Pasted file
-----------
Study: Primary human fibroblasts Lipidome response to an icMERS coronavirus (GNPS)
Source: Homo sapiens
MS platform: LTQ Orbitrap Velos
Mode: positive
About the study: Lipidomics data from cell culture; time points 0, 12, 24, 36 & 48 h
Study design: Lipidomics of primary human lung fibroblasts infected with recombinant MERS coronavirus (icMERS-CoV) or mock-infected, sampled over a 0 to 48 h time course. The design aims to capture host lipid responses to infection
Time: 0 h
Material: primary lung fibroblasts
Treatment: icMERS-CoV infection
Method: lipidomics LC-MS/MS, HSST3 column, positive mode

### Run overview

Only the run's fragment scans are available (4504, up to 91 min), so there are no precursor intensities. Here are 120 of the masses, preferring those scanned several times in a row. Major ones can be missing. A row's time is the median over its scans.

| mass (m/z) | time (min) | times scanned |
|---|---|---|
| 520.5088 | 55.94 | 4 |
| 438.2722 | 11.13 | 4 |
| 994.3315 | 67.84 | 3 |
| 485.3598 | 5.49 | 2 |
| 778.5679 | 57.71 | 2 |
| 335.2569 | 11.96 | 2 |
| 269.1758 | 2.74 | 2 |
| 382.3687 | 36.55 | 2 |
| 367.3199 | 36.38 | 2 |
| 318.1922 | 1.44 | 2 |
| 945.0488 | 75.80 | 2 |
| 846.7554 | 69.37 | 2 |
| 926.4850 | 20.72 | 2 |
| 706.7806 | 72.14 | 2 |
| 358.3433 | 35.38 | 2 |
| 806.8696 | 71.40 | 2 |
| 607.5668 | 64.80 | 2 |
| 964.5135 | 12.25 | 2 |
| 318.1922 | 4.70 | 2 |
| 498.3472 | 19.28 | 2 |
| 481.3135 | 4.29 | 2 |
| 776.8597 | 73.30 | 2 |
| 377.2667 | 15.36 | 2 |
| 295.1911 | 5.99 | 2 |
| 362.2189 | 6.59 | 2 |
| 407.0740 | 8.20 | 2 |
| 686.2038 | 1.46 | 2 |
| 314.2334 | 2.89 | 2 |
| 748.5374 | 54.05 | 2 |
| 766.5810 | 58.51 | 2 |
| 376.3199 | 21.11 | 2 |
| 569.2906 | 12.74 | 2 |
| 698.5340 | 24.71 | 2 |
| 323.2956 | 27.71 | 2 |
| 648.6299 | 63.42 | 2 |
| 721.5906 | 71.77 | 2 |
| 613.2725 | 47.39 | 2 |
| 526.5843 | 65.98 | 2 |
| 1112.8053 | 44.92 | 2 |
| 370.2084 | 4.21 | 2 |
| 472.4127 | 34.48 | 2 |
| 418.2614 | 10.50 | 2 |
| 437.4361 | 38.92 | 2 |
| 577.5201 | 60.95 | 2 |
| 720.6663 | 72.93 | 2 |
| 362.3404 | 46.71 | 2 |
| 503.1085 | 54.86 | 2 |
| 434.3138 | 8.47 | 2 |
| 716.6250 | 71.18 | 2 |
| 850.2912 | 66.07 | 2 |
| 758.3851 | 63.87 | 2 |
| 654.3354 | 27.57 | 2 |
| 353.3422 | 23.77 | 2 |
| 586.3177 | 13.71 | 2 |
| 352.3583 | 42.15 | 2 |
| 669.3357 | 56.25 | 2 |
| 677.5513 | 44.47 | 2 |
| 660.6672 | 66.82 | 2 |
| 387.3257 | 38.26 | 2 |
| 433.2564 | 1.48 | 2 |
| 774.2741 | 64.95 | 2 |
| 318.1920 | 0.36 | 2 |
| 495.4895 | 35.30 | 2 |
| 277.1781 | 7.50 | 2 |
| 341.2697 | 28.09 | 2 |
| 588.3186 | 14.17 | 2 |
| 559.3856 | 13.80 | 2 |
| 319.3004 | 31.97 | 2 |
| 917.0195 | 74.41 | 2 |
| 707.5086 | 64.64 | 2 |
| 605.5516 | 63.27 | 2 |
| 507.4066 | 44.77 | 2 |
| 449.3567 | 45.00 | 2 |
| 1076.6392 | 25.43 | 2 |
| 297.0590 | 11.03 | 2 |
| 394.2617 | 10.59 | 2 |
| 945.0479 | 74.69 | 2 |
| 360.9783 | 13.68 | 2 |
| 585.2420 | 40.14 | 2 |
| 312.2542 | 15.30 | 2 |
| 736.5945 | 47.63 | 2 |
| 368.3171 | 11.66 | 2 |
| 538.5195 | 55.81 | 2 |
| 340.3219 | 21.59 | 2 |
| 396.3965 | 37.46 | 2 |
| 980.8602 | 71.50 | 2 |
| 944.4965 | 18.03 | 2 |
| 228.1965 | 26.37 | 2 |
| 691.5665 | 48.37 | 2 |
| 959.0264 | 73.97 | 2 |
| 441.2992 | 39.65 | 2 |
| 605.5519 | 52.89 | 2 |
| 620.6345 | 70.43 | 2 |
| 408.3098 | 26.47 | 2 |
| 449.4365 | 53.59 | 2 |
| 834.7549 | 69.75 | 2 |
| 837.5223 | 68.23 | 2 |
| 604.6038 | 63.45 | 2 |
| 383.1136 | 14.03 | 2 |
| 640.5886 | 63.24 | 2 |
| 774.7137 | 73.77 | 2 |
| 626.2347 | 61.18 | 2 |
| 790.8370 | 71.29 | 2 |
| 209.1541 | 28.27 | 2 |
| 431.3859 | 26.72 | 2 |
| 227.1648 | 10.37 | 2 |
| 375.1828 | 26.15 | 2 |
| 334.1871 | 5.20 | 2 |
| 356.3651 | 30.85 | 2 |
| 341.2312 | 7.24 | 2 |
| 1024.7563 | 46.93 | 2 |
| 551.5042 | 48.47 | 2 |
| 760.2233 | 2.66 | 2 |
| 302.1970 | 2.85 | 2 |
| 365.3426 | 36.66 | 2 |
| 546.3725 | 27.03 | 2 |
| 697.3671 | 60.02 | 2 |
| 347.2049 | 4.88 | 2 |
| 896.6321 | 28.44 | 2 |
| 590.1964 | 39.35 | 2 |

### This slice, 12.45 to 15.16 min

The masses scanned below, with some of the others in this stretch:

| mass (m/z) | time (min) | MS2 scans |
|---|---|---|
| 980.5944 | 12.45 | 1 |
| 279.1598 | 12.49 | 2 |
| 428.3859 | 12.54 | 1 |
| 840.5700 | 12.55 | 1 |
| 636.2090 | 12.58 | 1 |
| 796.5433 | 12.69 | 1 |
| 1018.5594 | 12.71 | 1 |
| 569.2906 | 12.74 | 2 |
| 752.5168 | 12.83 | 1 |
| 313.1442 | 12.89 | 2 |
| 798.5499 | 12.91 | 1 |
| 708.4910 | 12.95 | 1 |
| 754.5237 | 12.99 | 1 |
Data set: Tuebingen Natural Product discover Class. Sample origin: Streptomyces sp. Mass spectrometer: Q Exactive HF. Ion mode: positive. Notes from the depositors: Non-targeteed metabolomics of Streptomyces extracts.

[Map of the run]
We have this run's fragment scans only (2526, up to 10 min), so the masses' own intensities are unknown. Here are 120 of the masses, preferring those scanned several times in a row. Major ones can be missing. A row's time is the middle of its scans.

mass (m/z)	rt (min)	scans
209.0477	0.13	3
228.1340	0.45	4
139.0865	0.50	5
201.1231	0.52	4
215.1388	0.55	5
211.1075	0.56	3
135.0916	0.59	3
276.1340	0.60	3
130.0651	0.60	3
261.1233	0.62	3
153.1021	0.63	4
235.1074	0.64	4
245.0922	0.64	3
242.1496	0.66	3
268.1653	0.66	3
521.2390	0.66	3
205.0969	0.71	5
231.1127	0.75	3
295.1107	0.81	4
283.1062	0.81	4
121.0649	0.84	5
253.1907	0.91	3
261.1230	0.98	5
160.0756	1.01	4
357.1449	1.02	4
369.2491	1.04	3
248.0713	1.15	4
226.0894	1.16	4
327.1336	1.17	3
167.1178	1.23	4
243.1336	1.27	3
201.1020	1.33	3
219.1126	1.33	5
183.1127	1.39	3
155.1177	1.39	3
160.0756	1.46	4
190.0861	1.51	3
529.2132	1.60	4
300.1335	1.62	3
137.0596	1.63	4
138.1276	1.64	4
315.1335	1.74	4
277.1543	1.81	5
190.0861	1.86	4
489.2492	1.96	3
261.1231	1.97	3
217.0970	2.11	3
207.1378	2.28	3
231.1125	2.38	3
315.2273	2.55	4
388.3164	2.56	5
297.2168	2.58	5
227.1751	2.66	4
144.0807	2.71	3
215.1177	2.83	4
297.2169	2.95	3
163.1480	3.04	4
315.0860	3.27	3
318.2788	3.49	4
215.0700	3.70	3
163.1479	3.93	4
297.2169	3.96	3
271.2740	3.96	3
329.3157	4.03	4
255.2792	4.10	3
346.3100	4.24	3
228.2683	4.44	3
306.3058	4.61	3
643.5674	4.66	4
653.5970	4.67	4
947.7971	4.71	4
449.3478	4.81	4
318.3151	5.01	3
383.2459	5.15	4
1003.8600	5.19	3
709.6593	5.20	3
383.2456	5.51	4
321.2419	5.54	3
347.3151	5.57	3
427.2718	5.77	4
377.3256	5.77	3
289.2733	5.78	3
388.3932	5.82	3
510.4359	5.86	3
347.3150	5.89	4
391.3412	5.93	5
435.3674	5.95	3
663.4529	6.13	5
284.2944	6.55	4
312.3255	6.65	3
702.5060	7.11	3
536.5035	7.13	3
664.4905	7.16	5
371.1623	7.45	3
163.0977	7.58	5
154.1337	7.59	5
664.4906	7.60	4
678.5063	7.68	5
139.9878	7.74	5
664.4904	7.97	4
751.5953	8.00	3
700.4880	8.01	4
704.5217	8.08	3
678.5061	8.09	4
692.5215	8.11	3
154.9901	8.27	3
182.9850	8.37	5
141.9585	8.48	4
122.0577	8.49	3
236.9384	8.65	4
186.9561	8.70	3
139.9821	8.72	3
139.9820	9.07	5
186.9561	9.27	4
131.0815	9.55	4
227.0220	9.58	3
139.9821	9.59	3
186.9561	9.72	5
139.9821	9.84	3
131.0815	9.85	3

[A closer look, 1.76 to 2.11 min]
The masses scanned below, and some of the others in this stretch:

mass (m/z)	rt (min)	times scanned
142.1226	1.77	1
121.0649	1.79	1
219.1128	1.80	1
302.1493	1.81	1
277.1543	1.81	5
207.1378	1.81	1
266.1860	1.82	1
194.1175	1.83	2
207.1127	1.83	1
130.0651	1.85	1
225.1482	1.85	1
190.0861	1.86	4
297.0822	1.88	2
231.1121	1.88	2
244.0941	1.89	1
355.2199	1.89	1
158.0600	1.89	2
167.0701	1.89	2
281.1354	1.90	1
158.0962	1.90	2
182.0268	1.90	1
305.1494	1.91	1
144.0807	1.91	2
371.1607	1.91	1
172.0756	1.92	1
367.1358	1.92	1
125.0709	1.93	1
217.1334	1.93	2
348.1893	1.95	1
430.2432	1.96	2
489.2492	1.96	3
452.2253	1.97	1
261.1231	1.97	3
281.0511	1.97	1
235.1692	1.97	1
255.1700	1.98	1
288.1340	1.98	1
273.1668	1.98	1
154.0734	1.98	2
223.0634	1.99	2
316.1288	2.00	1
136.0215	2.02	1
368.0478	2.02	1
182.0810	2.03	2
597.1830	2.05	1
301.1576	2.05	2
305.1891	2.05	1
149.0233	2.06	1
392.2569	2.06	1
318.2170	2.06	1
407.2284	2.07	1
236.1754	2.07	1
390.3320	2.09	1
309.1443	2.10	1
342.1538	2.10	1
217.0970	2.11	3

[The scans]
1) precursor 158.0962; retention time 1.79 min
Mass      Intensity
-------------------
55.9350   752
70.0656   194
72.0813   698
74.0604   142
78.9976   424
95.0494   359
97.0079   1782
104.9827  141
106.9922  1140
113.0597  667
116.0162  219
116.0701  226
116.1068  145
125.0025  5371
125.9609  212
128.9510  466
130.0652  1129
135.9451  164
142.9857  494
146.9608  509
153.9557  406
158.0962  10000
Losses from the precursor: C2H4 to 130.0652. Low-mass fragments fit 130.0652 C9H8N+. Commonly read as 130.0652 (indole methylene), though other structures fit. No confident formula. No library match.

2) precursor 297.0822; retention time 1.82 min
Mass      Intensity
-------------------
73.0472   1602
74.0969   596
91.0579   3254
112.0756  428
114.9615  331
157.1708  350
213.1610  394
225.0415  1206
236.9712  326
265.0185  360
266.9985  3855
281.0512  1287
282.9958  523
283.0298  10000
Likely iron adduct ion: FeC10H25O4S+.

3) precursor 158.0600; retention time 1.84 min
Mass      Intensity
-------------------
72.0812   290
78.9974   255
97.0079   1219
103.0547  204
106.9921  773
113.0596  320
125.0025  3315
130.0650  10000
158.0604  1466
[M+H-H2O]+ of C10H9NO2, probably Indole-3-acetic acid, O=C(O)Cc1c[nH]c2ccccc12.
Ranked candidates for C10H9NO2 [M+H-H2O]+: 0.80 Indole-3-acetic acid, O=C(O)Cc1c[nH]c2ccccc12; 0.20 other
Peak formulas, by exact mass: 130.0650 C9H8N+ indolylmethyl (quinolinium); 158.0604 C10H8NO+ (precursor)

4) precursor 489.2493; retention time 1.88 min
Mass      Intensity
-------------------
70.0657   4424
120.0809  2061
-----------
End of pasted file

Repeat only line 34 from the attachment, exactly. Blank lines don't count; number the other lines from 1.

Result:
| 498.3472 | 19.28 | 2 |